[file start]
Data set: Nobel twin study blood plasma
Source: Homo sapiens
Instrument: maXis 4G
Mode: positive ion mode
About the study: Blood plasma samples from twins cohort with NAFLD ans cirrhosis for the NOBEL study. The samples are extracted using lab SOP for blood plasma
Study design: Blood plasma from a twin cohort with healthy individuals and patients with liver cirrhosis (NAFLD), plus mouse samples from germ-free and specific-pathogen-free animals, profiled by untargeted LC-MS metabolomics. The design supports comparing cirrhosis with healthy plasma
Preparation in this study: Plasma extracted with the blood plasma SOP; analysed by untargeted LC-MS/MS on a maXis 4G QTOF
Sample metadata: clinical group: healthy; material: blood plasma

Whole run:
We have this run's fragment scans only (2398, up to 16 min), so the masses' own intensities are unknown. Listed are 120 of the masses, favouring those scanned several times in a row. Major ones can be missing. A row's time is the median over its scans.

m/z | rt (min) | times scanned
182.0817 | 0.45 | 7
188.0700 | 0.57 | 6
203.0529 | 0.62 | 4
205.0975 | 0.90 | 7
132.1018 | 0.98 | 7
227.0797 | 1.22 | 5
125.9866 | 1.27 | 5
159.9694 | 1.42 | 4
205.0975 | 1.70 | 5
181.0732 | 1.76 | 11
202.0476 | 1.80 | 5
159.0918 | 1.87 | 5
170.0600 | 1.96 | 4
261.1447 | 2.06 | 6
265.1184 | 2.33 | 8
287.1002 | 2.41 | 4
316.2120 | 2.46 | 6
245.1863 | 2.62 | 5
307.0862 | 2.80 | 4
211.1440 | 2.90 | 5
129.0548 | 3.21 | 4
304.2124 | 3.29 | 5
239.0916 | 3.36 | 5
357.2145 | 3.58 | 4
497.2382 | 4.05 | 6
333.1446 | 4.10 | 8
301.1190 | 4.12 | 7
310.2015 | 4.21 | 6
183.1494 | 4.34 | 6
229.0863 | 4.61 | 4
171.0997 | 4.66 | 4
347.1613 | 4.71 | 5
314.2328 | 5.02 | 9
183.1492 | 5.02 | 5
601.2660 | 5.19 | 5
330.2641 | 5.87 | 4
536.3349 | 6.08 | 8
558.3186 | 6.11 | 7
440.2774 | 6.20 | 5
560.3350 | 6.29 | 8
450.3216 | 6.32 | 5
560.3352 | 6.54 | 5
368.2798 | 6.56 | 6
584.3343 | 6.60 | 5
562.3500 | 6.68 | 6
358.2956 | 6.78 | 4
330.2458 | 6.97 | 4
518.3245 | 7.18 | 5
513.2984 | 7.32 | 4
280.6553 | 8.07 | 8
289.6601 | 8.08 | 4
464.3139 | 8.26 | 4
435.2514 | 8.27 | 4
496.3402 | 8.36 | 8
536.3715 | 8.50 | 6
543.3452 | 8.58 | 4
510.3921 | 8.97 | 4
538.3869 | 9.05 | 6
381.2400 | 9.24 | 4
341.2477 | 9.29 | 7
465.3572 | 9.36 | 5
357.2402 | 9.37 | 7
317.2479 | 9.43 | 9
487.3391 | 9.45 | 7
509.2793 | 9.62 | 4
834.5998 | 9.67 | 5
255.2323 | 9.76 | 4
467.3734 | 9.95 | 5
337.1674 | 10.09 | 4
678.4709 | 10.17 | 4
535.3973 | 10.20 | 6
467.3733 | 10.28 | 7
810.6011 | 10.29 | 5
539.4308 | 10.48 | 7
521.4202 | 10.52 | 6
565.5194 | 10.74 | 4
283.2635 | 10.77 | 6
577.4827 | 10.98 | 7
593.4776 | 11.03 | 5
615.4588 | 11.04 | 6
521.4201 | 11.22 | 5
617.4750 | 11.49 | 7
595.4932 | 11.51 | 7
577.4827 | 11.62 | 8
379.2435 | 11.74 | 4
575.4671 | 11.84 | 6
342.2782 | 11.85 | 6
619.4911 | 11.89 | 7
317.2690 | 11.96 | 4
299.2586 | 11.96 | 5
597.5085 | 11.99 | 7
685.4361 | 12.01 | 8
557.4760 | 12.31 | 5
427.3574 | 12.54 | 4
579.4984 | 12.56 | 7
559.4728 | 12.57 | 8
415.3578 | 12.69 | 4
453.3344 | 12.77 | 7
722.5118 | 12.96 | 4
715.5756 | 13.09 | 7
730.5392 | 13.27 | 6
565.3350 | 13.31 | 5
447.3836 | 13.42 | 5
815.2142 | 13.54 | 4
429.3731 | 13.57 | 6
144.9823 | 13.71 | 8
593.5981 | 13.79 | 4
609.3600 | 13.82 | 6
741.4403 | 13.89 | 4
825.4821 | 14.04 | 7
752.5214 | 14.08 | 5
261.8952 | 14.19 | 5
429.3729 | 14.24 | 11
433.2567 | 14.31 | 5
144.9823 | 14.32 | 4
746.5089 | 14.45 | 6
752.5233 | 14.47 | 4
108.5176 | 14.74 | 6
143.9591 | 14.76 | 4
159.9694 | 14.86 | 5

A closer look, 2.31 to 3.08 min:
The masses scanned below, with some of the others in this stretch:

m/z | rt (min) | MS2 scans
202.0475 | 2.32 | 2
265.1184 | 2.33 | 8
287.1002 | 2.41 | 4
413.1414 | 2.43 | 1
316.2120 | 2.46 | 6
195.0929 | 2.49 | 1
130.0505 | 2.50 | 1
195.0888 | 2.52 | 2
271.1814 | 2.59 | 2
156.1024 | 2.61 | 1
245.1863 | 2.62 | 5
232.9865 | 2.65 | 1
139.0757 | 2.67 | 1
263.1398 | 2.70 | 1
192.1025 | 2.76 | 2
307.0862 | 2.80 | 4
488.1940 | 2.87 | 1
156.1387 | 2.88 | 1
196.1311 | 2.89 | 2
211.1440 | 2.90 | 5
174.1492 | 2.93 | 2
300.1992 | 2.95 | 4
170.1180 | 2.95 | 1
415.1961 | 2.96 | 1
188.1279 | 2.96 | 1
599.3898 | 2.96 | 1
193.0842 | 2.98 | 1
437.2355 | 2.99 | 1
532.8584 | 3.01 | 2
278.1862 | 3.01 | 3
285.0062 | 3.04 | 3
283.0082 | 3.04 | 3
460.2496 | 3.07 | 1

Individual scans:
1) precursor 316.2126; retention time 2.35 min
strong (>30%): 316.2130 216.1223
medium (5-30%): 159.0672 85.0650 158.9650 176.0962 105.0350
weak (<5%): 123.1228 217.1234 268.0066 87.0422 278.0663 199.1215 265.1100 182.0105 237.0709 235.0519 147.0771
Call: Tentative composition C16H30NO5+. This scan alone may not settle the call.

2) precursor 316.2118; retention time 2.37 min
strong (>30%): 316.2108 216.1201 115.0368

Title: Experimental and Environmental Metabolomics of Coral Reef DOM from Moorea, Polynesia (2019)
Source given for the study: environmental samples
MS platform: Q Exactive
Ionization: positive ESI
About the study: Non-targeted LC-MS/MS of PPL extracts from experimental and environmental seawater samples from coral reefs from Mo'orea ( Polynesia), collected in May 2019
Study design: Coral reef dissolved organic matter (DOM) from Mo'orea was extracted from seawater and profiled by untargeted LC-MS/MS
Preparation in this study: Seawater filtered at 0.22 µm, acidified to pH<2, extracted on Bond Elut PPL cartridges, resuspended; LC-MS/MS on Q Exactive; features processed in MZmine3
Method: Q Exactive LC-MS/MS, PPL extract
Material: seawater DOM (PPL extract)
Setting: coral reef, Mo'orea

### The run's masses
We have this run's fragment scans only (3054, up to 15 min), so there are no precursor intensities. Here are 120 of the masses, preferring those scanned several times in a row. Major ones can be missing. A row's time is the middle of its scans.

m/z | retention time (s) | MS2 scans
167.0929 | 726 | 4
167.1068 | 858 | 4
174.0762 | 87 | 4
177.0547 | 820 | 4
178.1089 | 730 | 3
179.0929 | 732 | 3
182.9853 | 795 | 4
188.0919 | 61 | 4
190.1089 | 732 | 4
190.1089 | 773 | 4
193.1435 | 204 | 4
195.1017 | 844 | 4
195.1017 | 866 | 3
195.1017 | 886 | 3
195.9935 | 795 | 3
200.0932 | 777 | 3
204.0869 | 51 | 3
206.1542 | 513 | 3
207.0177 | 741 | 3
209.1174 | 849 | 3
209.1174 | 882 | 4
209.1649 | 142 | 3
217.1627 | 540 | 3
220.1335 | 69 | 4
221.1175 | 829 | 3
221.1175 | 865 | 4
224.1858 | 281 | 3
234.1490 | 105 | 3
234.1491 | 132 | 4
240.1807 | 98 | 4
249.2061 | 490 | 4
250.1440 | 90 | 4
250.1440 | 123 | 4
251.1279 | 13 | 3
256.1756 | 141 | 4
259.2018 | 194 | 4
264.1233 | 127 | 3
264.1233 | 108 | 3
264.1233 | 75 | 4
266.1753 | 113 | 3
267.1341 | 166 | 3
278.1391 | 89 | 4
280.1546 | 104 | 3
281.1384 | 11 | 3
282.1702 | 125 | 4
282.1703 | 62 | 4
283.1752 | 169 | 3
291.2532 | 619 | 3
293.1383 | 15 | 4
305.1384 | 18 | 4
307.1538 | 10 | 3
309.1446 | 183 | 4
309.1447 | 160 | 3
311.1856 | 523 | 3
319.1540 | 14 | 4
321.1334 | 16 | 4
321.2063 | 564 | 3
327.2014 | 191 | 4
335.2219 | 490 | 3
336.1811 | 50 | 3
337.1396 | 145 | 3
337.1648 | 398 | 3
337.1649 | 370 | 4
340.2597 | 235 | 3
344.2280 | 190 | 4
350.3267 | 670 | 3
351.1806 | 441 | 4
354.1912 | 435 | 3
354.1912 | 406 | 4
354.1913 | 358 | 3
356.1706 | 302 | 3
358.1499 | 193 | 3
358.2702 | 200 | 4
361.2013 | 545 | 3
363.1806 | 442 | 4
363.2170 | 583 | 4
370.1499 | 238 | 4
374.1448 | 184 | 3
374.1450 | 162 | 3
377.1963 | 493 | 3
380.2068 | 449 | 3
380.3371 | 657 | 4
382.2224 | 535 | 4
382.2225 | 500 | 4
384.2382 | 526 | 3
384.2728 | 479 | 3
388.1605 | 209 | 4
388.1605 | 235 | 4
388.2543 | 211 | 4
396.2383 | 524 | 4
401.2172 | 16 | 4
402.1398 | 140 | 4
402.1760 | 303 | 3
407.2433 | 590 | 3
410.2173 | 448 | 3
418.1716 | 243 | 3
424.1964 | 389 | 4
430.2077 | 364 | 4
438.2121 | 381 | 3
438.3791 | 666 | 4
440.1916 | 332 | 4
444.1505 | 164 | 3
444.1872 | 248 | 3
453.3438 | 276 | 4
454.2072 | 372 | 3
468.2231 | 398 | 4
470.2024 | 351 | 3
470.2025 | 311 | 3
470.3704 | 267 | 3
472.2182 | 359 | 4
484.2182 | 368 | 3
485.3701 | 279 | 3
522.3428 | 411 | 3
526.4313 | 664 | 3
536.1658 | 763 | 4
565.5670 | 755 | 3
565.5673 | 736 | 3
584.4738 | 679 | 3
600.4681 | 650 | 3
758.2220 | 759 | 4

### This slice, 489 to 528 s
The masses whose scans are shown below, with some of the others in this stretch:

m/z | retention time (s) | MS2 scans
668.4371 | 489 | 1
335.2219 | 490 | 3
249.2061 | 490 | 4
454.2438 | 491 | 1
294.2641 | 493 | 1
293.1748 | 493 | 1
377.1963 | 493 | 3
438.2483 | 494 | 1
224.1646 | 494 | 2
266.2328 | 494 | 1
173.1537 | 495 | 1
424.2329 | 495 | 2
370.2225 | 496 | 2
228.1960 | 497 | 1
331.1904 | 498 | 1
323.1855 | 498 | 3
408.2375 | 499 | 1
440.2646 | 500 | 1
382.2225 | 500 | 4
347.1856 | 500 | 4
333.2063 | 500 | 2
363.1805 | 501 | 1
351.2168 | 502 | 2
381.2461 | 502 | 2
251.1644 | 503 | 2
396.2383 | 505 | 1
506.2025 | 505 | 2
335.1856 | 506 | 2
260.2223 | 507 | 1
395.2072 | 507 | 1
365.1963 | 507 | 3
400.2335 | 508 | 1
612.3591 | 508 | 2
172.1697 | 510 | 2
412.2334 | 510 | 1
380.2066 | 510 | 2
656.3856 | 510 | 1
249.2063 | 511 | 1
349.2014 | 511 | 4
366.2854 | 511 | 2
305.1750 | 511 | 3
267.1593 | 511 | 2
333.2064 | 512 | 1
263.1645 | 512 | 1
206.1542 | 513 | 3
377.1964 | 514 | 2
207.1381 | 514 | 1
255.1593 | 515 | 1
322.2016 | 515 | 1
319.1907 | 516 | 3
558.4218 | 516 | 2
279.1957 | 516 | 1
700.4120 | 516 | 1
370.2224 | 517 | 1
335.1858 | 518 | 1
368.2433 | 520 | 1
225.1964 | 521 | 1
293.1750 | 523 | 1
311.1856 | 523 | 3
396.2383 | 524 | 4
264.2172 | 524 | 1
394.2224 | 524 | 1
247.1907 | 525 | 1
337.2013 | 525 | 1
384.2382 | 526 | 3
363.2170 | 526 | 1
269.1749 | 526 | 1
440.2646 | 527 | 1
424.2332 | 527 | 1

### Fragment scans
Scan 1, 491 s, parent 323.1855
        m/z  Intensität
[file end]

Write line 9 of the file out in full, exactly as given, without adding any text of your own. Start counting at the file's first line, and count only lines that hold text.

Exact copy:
Whole run: